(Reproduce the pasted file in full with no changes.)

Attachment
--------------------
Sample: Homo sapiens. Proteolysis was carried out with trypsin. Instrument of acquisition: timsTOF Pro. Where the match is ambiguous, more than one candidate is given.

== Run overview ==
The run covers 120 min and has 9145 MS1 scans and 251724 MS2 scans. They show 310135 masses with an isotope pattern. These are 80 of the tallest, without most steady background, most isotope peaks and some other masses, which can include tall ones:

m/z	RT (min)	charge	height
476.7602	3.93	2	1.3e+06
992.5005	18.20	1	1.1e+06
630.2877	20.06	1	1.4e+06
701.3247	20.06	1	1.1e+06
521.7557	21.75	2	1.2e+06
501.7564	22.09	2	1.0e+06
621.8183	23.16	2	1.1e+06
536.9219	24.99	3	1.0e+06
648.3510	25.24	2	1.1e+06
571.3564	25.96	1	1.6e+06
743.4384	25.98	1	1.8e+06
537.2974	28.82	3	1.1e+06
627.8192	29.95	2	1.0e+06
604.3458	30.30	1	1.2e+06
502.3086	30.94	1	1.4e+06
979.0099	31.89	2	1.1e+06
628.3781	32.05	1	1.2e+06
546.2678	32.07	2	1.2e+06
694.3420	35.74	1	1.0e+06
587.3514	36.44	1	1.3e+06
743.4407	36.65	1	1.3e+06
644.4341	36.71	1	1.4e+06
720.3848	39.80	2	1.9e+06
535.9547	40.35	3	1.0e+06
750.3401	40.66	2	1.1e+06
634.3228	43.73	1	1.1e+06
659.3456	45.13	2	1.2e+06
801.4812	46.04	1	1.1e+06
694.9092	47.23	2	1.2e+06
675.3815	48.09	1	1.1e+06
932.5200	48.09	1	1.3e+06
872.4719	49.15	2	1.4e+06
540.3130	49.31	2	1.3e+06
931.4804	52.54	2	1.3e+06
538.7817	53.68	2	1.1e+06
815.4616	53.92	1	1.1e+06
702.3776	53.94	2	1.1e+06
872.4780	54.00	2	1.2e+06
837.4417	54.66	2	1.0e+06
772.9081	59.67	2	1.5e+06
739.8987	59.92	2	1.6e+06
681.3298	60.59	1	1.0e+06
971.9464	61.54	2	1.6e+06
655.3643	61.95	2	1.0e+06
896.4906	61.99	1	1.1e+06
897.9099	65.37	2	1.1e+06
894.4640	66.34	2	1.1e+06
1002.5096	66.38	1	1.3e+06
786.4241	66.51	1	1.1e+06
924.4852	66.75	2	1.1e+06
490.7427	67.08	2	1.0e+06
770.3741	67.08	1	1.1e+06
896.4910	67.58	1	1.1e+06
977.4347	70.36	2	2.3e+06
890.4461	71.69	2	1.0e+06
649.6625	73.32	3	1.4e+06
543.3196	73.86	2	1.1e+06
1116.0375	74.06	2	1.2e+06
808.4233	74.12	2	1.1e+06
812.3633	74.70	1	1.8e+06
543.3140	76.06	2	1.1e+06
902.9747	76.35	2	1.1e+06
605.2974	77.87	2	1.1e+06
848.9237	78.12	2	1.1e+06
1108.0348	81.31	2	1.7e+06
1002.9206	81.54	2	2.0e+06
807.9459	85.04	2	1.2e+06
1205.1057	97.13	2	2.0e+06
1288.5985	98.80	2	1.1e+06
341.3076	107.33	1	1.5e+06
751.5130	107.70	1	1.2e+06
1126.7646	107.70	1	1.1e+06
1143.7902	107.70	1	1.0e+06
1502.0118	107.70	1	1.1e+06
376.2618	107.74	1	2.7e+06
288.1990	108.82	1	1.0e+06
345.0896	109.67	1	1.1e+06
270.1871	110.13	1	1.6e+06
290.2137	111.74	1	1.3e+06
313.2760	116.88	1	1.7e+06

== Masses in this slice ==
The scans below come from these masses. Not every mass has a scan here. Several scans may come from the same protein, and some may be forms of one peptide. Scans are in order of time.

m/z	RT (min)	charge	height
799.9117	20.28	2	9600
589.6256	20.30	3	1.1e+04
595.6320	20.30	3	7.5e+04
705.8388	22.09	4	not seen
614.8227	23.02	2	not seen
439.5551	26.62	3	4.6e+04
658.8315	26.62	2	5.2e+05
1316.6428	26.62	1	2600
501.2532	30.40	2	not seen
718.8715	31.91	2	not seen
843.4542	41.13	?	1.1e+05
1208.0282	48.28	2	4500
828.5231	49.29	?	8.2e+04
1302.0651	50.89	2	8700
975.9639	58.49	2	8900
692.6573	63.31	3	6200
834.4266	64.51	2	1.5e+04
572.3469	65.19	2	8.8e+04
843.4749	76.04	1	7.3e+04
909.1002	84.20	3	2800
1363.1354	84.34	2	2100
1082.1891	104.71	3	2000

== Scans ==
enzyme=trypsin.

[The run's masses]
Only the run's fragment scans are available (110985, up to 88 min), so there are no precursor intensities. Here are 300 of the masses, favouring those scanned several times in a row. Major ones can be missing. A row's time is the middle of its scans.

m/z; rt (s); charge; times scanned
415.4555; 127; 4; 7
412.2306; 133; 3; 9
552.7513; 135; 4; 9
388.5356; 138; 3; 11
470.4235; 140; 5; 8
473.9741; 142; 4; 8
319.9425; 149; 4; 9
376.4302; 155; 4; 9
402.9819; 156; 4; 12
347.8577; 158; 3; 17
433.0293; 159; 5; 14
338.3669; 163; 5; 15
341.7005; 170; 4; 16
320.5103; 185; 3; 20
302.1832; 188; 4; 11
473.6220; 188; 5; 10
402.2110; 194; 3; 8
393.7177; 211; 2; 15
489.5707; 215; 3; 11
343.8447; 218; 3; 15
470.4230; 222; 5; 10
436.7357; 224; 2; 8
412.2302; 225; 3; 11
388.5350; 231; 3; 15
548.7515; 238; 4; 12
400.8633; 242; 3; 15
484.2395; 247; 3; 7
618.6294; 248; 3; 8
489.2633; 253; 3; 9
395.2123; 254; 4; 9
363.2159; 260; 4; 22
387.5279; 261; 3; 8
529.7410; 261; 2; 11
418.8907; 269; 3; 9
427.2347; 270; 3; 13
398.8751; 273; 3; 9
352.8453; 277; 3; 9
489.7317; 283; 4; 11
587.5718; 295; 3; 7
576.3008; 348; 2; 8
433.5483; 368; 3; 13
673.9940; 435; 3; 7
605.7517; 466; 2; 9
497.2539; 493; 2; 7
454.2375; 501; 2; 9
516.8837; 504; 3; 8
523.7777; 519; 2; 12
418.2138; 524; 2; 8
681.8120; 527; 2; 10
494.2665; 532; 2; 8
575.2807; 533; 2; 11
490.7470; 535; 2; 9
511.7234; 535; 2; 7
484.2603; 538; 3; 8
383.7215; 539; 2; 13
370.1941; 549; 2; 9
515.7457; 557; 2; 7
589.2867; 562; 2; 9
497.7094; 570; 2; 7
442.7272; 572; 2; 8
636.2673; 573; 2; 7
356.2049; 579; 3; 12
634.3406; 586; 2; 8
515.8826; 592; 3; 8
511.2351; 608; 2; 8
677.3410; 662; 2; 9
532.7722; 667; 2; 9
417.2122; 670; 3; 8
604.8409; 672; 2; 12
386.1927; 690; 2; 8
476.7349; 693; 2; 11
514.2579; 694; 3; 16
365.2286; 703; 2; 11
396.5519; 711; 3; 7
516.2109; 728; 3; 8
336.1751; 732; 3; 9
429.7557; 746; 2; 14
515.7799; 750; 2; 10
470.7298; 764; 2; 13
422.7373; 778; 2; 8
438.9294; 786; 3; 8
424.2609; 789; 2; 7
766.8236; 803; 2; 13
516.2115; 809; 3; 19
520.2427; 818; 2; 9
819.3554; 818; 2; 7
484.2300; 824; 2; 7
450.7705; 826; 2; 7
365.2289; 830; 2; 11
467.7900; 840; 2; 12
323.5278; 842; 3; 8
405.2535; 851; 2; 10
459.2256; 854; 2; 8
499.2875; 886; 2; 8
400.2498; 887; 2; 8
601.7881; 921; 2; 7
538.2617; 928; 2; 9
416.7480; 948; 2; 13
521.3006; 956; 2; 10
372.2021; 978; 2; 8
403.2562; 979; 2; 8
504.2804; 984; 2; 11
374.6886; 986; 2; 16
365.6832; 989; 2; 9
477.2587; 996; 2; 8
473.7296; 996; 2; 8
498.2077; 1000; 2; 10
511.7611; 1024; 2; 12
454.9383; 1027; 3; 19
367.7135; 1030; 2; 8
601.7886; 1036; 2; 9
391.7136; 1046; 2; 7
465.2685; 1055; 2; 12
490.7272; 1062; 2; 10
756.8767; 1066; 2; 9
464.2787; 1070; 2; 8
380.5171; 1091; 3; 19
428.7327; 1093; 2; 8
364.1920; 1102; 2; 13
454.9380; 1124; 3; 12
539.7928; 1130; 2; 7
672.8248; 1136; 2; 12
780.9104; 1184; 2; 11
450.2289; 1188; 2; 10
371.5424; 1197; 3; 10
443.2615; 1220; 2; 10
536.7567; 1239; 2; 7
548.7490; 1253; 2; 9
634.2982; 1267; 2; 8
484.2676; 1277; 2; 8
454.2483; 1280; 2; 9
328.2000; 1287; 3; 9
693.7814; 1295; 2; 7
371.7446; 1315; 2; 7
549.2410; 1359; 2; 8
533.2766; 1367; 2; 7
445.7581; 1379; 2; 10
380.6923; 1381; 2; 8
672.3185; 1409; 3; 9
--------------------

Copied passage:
Sample: Homo sapiens. Proteolysis was carried out with trypsin. Instrument of acquisition: timsTOF Pro. Where the match is ambiguous, more than one candidate is given.

== Run overview ==
The run covers 120 min and has 9145 MS1 scans and 251724 MS2 scans. They show 310135 masses with an isotope pattern. These are 80 of the tallest, without most steady background, most isotope peaks and some other masses, which can include tall ones:

m/z	RT (min)	charge	height
476.7602	3.93	2	1.3e+06
992.5005	18.20	1	1.1e+06
630.2877	20.06	1	1.4e+06
701.3247	20.06	1	1.1e+06
521.7557	21.75	2	1.2e+06
501.7564	22.09	2	1.0e+06
621.8183	23.16	2	1.1e+06
536.9219	24.99	3	1.0e+06
648.3510	25.24	2	1.1e+06
571.3564	25.96	1	1.6e+06
743.4384	25.98	1	1.8e+06
537.2974	28.82	3	1.1e+06
627.8192	29.95	2	1.0e+06
604.3458	30.30	1	1.2e+06
502.3086	30.94	1	1.4e+06
979.0099	31.89	2	1.1e+06
628.3781	32.05	1	1.2e+06
546.2678	32.07	2	1.2e+06
694.3420	35.74	1	1.0e+06
587.3514	36.44	1	1.3e+06
743.4407	36.65	1	1.3e+06
644.4341	36.71	1	1.4e+06
720.3848	39.80	2	1.9e+06
535.9547	40.35	3	1.0e+06
750.3401	40.66	2	1.1e+06
634.3228	43.73	1	1.1e+06
659.3456	45.13	2	1.2e+06
801.4812	46.04	1	1.1e+06
694.9092	47.23	2	1.2e+06
675.3815	48.09	1	1.1e+06
932.5200	48.09	1	1.3e+06
872.4719	49.15	2	1.4e+06
540.3130	49.31	2	1.3e+06
931.4804	52.54	2	1.3e+06
538.7817	53.68	2	1.1e+06
815.4616	53.92	1	1.1e+06
702.3776	53.94	2	1.1e+06
872.4780	54.00	2	1.2e+06
837.4417	54.66	2	1.0e+06
772.9081	59.67	2	1.5e+06
739.8987	59.92	2	1.6e+06
681.3298	60.59	1	1.0e+06
971.9464	61.54	2	1.6e+06
655.3643	61.95	2	1.0e+06
896.4906	61.99	1	1.1e+06
897.9099	65.37	2	1.1e+06
894.4640	66.34	2	1.1e+06
1002.5096	66.38	1	1.3e+06
786.4241	66.51	1	1.1e+06
924.4852	66.75	2	1.1e+06
490.7427	67.08	2	1.0e+06
770.3741	67.08	1	1.1e+06
896.4910	67.58	1	1.1e+06
977.4347	70.36	2	2.3e+06
890.4461	71.69	2	1.0e+06
649.6625	73.32	3	1.4e+06
543.3196	73.86	2	1.1e+06
1116.0375	74.06	2	1.2e+06
808.4233	74.12	2	1.1e+06
812.3633	74.70	1	1.8e+06
543.3140	76.06	2	1.1e+06
902.9747	76.35	2	1.1e+06
605.2974	77.87	2	1.1e+06
848.9237	78.12	2	1.1e+06
1108.0348	81.31	2	1.7e+06
1002.9206	81.54	2	2.0e+06
807.9459	85.04	2	1.2e+06
1205.1057	97.13	2	2.0e+06
1288.5985	98.80	2	1.1e+06
341.3076	107.33	1	1.5e+06
751.5130	107.70	1	1.2e+06
1126.7646	107.70	1	1.1e+06
1143.7902	107.70	1	1.0e+06
1502.0118	107.70	1	1.1e+06
376.2618	107.74	1	2.7e+06
288.1990	108.82	1	1.0e+06
345.0896	109.67	1	1.1e+06
270.1871	110.13	1	1.6e+06
290.2137	111.74	1	1.3e+06
313.2760	116.88	1	1.7e+06

== Masses in this slice ==
The scans below come from these masses. Not every mass has a scan here. Several scans may come from the same protein, and some may be forms of one peptide. Scans are in order of time.

m/z	RT (min)	charge	height
799.9117	20.28	2	9600
589.6256	20.30	3	1.1e+04
595.6320	20.30	3	7.5e+04
705.8388	22.09	4	not seen
614.8227	23.02	2	not seen
439.5551	26.62	3	4.6e+04
658.8315	26.62	2	5.2e+05
1316.6428	26.62	1	2600
501.2532	30.40	2	not seen
718.8715	31.91	2	not seen
843.4542	41.13	?	1.1e+05
1208.0282	48.28	2	4500
828.5231	49.29	?	8.2e+04
1302.0651	50.89	2	8700
975.9639	58.49	2	8900
692.6573	63.31	3	6200
834.4266	64.51	2	1.5e+04
572.3469	65.19	2	8.8e+04
843.4749	76.04	1	7.3e+04
909.1002	84.20	3	2800
1363.1354	84.34	2	2100
1082.1891	104.71	3	2000

== Scans ==
enzyme=trypsin.

[The run's masses]
Only the run's fragment scans are available (110985, up to 88 min), so there are no precursor intensities. Here are 300 of the masses, favouring those scanned several times in a row. Major ones can be missing. A row's time is the middle of its scans.

m/z; rt (s); charge; times scanned
415.4555; 127; 4; 7
412.2306; 133; 3; 9
552.7513; 135; 4; 9
388.5356; 138; 3; 11
470.4235; 140; 5; 8
473.9741; 142; 4; 8
319.9425; 149; 4; 9
376.4302; 155; 4; 9
402.9819; 156; 4; 12
347.8577; 158; 3; 17
433.0293; 159; 5; 14
338.3669; 163; 5; 15
341.7005; 170; 4; 16
320.5103; 185; 3; 20
302.1832; 188; 4; 11
473.6220; 188; 5; 10
402.2110; 194; 3; 8
393.7177; 211; 2; 15
489.5707; 215; 3; 11
343.8447; 218; 3; 15
470.4230; 222; 5; 10
436.7357; 224; 2; 8
412.2302; 225; 3; 11
388.5350; 231; 3; 15
548.7515; 238; 4; 12
400.8633; 242; 3; 15
484.2395; 247; 3; 7
618.6294; 248; 3; 8
489.2633; 253; 3; 9
395.2123; 254; 4; 9
363.2159; 260; 4; 22
387.5279; 261; 3; 8
529.7410; 261; 2; 11
418.8907; 269; 3; 9
427.2347; 270; 3; 13
398.8751; 273; 3; 9
352.8453; 277; 3; 9
489.7317; 283; 4; 11
587.5718; 295; 3; 7
576.3008; 348; 2; 8
433.5483; 368; 3; 13
673.9940; 435; 3; 7
605.7517; 466; 2; 9
497.2539; 493; 2; 7
454.2375; 501; 2; 9
516.8837; 504; 3; 8
523.7777; 519; 2; 12
418.2138; 524; 2; 8
681.8120; 527; 2; 10
494.2665; 532; 2; 8
575.2807; 533; 2; 11
490.7470; 535; 2; 9
511.7234; 535; 2; 7
484.2603; 538; 3; 8
383.7215; 539; 2; 13
370.1941; 549; 2; 9
515.7457; 557; 2; 7
589.2867; 562; 2; 9
497.7094; 570; 2; 7
442.7272; 572; 2; 8
636.2673; 573; 2; 7
356.2049; 579; 3; 12
634.3406; 586; 2; 8
515.8826; 592; 3; 8
511.2351; 608; 2; 8
677.3410; 662; 2; 9
532.7722; 667; 2; 9
417.2122; 670; 3; 8
604.8409; 672; 2; 12
386.1927; 690; 2; 8
476.7349; 693; 2; 11
514.2579; 694; 3; 16
365.2286; 703; 2; 11
396.5519; 711; 3; 7
516.2109; 728; 3; 8
336.1751; 732; 3; 9
429.7557; 746; 2; 14
515.7799; 750; 2; 10
470.7298; 764; 2; 13
422.7373; 778; 2; 8
438.9294; 786; 3; 8
424.2609; 789; 2; 7
766.8236; 803; 2; 13
516.2115; 809; 3; 19
520.2427; 818; 2; 9
819.3554; 818; 2; 7
484.2300; 824; 2; 7
450.7705; 826; 2; 7
365.2289; 830; 2; 11
467.7900; 840; 2; 12
323.5278; 842; 3; 8
405.2535; 851; 2; 10
459.2256; 854; 2; 8
499.2875; 886; 2; 8
400.2498; 887; 2; 8
601.7881; 921; 2; 7
538.2617; 928; 2; 9
416.7480; 948; 2; 13
521.3006; 956; 2; 10
372.2021; 978; 2; 8
403.2562; 979; 2; 8
504.2804; 984; 2; 11
374.6886; 986; 2; 16
365.6832; 989; 2; 9
477.2587; 996; 2; 8
473.7296; 996; 2; 8
498.2077; 1000; 2; 10
511.7611; 1024; 2; 12
454.9383; 1027; 3; 19
367.7135; 1030; 2; 8
601.7886; 1036; 2; 9
391.7136; 1046; 2; 7
465.2685; 1055; 2; 12
490.7272; 1062; 2; 10
756.8767; 1066; 2; 9
464.2787; 1070; 2; 8
380.5171; 1091; 3; 19
428.7327; 1093; 2; 8
364.1920; 1102; 2; 13
454.9380; 1124; 3; 12
539.7928; 1130; 2; 7
672.8248; 1136; 2; 12
780.9104; 1184; 2; 11
450.2289; 1188; 2; 10
371.5424; 1197; 3; 10
443.2615; 1220; 2; 10
536.7567; 1239; 2; 7
548.7490; 1253; 2; 9
634.2982; 1267; 2; 8
484.2676; 1277; 2; 8
454.2483; 1280; 2; 9
328.2000; 1287; 3; 9
693.7814; 1295; 2; 7
371.7446; 1315; 2; 7
549.2410; 1359; 2; 8
533.2766; 1367; 2; 7
445.7581; 1379; 2; 10
380.6923; 1381; 2; 8
672.3185; 1409; 3; 9